The color and the deepness of the mountains of Gonçalves, Minas Gerais, the place you will see in some of her photos at the exhibition have the feeling and the deepness of painting; as well as the everyday scenes of a nocturnal Aarhus convey a dreamlike quality under her lenses. Seeing those photos and now knowing better her professional trajectory, it is hard not to wonder if painting is really off the table in Mariana's near future. Her reaction, although, leaves no room for doubts. “There's no way back to painting for me”, she assures me.
Regardless, Mariana avoids to label her work.: “When people ask me to give a definition to my photography I always prefer to leave it open. It is good to make space for some questions”, she tells evasively.
My question then is if she considers this exhibition a good, even if a small, representation of her work as a whole. “ I see this work as the reverse of a travel journal. It is a trip inside my space, a manner to be present, to explore the path; it is a trajectory rather than a destination”,
she elaborates. “It’s my attempt to retain things and to step back, to be aware of the passages as real as that one I’ll be passing by soon”,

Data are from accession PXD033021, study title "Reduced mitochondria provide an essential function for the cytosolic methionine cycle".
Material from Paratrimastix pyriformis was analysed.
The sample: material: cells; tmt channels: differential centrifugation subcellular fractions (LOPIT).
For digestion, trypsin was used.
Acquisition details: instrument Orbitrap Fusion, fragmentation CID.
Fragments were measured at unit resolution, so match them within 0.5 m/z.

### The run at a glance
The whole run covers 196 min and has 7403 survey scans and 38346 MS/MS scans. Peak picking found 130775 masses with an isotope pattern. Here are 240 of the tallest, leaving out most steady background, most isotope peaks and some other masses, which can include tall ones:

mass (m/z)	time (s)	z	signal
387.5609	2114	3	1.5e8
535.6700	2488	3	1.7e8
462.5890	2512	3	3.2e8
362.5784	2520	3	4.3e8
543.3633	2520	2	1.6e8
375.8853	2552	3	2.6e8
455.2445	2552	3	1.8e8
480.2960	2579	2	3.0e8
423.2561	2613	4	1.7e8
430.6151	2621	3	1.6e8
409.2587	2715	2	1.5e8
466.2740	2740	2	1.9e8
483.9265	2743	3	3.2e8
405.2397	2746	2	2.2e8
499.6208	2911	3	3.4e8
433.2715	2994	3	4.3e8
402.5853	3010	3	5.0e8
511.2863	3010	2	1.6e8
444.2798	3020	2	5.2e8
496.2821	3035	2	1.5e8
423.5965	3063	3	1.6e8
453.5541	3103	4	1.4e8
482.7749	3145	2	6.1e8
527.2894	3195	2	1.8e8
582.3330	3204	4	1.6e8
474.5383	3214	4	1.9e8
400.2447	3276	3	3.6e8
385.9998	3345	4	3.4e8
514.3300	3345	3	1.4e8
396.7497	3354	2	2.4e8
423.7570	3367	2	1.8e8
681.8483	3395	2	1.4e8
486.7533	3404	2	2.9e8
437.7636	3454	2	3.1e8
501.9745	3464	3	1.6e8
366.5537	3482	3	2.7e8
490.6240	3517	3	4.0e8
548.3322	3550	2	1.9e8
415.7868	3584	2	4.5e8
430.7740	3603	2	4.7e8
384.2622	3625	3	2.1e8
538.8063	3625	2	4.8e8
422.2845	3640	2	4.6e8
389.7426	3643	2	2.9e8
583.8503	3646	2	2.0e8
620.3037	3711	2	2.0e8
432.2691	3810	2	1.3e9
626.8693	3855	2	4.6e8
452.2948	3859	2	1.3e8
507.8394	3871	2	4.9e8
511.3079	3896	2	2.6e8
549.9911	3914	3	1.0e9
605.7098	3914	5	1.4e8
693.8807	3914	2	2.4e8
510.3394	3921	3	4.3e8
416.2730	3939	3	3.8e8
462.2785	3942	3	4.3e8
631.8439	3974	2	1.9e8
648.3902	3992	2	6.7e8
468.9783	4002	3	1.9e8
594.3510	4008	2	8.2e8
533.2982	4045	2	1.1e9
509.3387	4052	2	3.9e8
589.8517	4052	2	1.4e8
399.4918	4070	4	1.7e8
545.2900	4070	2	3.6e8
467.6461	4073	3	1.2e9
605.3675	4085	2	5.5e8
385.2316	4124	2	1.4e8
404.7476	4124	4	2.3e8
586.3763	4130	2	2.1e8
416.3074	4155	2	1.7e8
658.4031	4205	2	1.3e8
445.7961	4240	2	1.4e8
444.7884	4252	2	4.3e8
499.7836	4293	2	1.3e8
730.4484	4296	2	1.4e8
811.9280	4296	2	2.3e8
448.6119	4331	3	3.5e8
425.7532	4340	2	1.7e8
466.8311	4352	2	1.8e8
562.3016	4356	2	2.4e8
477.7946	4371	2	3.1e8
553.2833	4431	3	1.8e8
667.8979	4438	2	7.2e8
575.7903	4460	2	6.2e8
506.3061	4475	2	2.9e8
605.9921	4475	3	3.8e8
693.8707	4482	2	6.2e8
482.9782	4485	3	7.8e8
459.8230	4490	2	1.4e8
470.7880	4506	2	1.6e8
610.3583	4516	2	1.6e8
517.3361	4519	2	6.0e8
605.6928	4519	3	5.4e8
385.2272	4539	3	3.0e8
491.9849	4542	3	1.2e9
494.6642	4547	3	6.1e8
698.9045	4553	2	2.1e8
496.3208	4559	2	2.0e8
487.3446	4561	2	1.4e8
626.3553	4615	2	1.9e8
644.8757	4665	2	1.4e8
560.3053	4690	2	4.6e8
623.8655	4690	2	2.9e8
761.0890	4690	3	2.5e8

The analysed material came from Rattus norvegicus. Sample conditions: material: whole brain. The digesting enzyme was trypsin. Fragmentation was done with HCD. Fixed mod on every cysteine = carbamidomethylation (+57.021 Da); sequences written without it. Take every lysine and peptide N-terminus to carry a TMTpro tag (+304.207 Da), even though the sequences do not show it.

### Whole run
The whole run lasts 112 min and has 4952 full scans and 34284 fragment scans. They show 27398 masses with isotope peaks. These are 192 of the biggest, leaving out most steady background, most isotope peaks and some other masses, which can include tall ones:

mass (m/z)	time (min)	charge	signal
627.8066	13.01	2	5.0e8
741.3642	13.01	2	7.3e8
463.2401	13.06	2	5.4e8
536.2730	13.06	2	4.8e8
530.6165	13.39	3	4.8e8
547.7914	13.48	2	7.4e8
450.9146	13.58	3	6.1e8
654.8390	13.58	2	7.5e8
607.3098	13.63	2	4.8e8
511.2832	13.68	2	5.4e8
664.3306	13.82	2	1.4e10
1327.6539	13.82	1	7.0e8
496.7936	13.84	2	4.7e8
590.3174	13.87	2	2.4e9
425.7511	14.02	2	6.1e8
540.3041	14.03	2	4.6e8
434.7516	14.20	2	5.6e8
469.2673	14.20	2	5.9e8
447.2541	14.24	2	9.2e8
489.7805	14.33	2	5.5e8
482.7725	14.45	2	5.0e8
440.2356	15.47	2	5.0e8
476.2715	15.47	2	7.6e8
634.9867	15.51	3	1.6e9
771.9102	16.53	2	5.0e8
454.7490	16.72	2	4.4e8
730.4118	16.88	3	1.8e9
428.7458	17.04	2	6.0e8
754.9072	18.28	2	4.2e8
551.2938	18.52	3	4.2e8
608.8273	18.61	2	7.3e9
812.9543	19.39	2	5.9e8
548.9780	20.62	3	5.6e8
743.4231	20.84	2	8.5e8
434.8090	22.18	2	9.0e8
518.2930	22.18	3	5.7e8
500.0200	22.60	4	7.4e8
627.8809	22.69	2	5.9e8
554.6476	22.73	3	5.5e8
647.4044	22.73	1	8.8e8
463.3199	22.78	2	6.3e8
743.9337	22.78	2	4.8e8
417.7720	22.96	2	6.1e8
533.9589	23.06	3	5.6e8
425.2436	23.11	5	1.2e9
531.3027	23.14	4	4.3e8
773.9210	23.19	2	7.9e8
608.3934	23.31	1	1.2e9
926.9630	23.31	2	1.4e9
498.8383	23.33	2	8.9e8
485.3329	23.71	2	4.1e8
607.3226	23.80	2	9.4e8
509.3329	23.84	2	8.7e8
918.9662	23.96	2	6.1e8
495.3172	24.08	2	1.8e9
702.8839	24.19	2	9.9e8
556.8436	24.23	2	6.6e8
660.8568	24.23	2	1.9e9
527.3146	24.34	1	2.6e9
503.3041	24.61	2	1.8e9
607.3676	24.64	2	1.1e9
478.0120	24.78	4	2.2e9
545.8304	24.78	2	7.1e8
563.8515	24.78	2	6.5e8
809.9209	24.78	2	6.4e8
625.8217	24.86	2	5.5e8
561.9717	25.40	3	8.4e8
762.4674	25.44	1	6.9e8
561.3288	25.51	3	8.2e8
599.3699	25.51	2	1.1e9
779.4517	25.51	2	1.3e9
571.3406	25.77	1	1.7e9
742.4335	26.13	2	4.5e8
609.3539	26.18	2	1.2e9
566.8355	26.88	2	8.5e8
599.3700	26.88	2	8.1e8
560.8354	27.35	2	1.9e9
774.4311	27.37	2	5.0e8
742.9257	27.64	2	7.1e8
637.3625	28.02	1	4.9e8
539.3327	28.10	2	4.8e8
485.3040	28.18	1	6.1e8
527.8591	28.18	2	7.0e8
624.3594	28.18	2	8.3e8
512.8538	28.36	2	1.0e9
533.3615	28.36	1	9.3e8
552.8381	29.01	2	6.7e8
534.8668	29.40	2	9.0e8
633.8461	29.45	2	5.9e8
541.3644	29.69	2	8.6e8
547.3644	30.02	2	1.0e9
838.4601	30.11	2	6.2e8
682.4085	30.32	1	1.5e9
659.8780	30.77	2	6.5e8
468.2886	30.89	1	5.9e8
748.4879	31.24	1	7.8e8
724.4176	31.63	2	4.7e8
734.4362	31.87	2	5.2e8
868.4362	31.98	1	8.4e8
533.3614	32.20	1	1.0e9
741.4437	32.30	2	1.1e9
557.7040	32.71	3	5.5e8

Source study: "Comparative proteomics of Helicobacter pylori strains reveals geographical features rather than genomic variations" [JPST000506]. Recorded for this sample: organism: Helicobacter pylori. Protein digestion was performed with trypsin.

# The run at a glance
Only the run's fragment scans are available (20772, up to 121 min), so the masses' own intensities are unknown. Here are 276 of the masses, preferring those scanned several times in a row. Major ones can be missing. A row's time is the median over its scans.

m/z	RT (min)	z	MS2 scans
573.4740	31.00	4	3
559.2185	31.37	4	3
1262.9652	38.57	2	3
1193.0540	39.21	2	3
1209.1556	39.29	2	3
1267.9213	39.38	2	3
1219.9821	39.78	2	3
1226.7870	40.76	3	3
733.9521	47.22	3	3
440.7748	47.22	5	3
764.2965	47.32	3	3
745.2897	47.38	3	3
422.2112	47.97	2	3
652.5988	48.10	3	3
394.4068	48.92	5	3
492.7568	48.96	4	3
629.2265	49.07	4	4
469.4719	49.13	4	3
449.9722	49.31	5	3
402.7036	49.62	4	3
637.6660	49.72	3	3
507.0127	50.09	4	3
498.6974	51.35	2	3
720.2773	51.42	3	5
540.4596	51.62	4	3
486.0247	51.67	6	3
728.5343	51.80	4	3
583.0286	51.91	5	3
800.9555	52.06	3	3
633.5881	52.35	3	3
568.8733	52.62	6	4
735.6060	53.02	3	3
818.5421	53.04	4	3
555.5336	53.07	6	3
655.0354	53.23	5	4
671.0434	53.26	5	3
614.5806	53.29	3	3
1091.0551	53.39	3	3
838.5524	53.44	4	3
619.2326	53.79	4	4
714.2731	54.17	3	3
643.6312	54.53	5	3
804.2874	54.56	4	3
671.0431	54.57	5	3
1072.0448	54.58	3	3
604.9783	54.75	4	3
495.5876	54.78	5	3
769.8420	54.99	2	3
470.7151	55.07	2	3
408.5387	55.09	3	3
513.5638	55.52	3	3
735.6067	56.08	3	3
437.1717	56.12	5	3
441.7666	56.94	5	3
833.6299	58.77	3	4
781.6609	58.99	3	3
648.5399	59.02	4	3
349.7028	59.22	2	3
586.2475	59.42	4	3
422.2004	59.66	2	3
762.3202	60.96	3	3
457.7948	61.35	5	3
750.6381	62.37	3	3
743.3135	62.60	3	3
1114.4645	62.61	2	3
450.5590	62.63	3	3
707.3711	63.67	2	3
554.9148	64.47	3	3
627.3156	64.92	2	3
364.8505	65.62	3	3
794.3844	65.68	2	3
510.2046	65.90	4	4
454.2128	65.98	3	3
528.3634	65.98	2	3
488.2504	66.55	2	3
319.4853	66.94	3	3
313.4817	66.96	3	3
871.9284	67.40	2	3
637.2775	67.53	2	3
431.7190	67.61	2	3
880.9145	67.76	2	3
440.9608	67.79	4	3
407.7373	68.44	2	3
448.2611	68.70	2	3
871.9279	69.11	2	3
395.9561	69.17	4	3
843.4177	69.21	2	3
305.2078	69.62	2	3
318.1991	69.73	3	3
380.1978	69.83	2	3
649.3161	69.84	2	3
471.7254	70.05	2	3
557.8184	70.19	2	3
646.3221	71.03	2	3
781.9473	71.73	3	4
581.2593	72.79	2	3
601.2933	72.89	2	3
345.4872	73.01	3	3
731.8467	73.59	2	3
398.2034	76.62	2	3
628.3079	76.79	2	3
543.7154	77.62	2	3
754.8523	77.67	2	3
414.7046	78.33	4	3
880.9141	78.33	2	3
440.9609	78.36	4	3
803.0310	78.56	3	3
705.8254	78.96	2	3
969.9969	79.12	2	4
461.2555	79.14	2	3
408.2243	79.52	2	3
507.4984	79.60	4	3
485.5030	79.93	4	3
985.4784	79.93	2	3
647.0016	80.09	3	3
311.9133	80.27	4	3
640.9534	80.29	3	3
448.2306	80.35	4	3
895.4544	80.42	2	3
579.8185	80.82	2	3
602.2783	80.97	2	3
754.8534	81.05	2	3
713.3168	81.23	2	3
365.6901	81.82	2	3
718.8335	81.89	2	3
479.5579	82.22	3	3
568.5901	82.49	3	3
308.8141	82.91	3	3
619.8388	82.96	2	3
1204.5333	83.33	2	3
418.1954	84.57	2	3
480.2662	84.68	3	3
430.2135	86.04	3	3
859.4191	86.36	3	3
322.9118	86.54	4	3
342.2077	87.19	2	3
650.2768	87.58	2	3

she says, pointing to the hallway near the quiet, co-working room at Comwell Hotel, in Aarhus, where we sip our coffees.
As we leave the only tall building around the center of Aarhus and face the nonstop Danish wind, in spite of the sunny, beautiful summer day, the contrasts we have been talking about for the past hours are made more real to me.
It is refreshing to see how Mariana Gil, a Brazilian photographer, born among the valleys and mountains crossed by the Tropic of Capricorn, creates this flow between here and there, between things near and far away.
So near yet so far, Photo Exhibition by Mariana Gil
END OF THE LINE
Opening Night: August 16 from 16:00 31st, from Wednesday to Friday 15:00-19:00 and Saturdays 12:00–17:00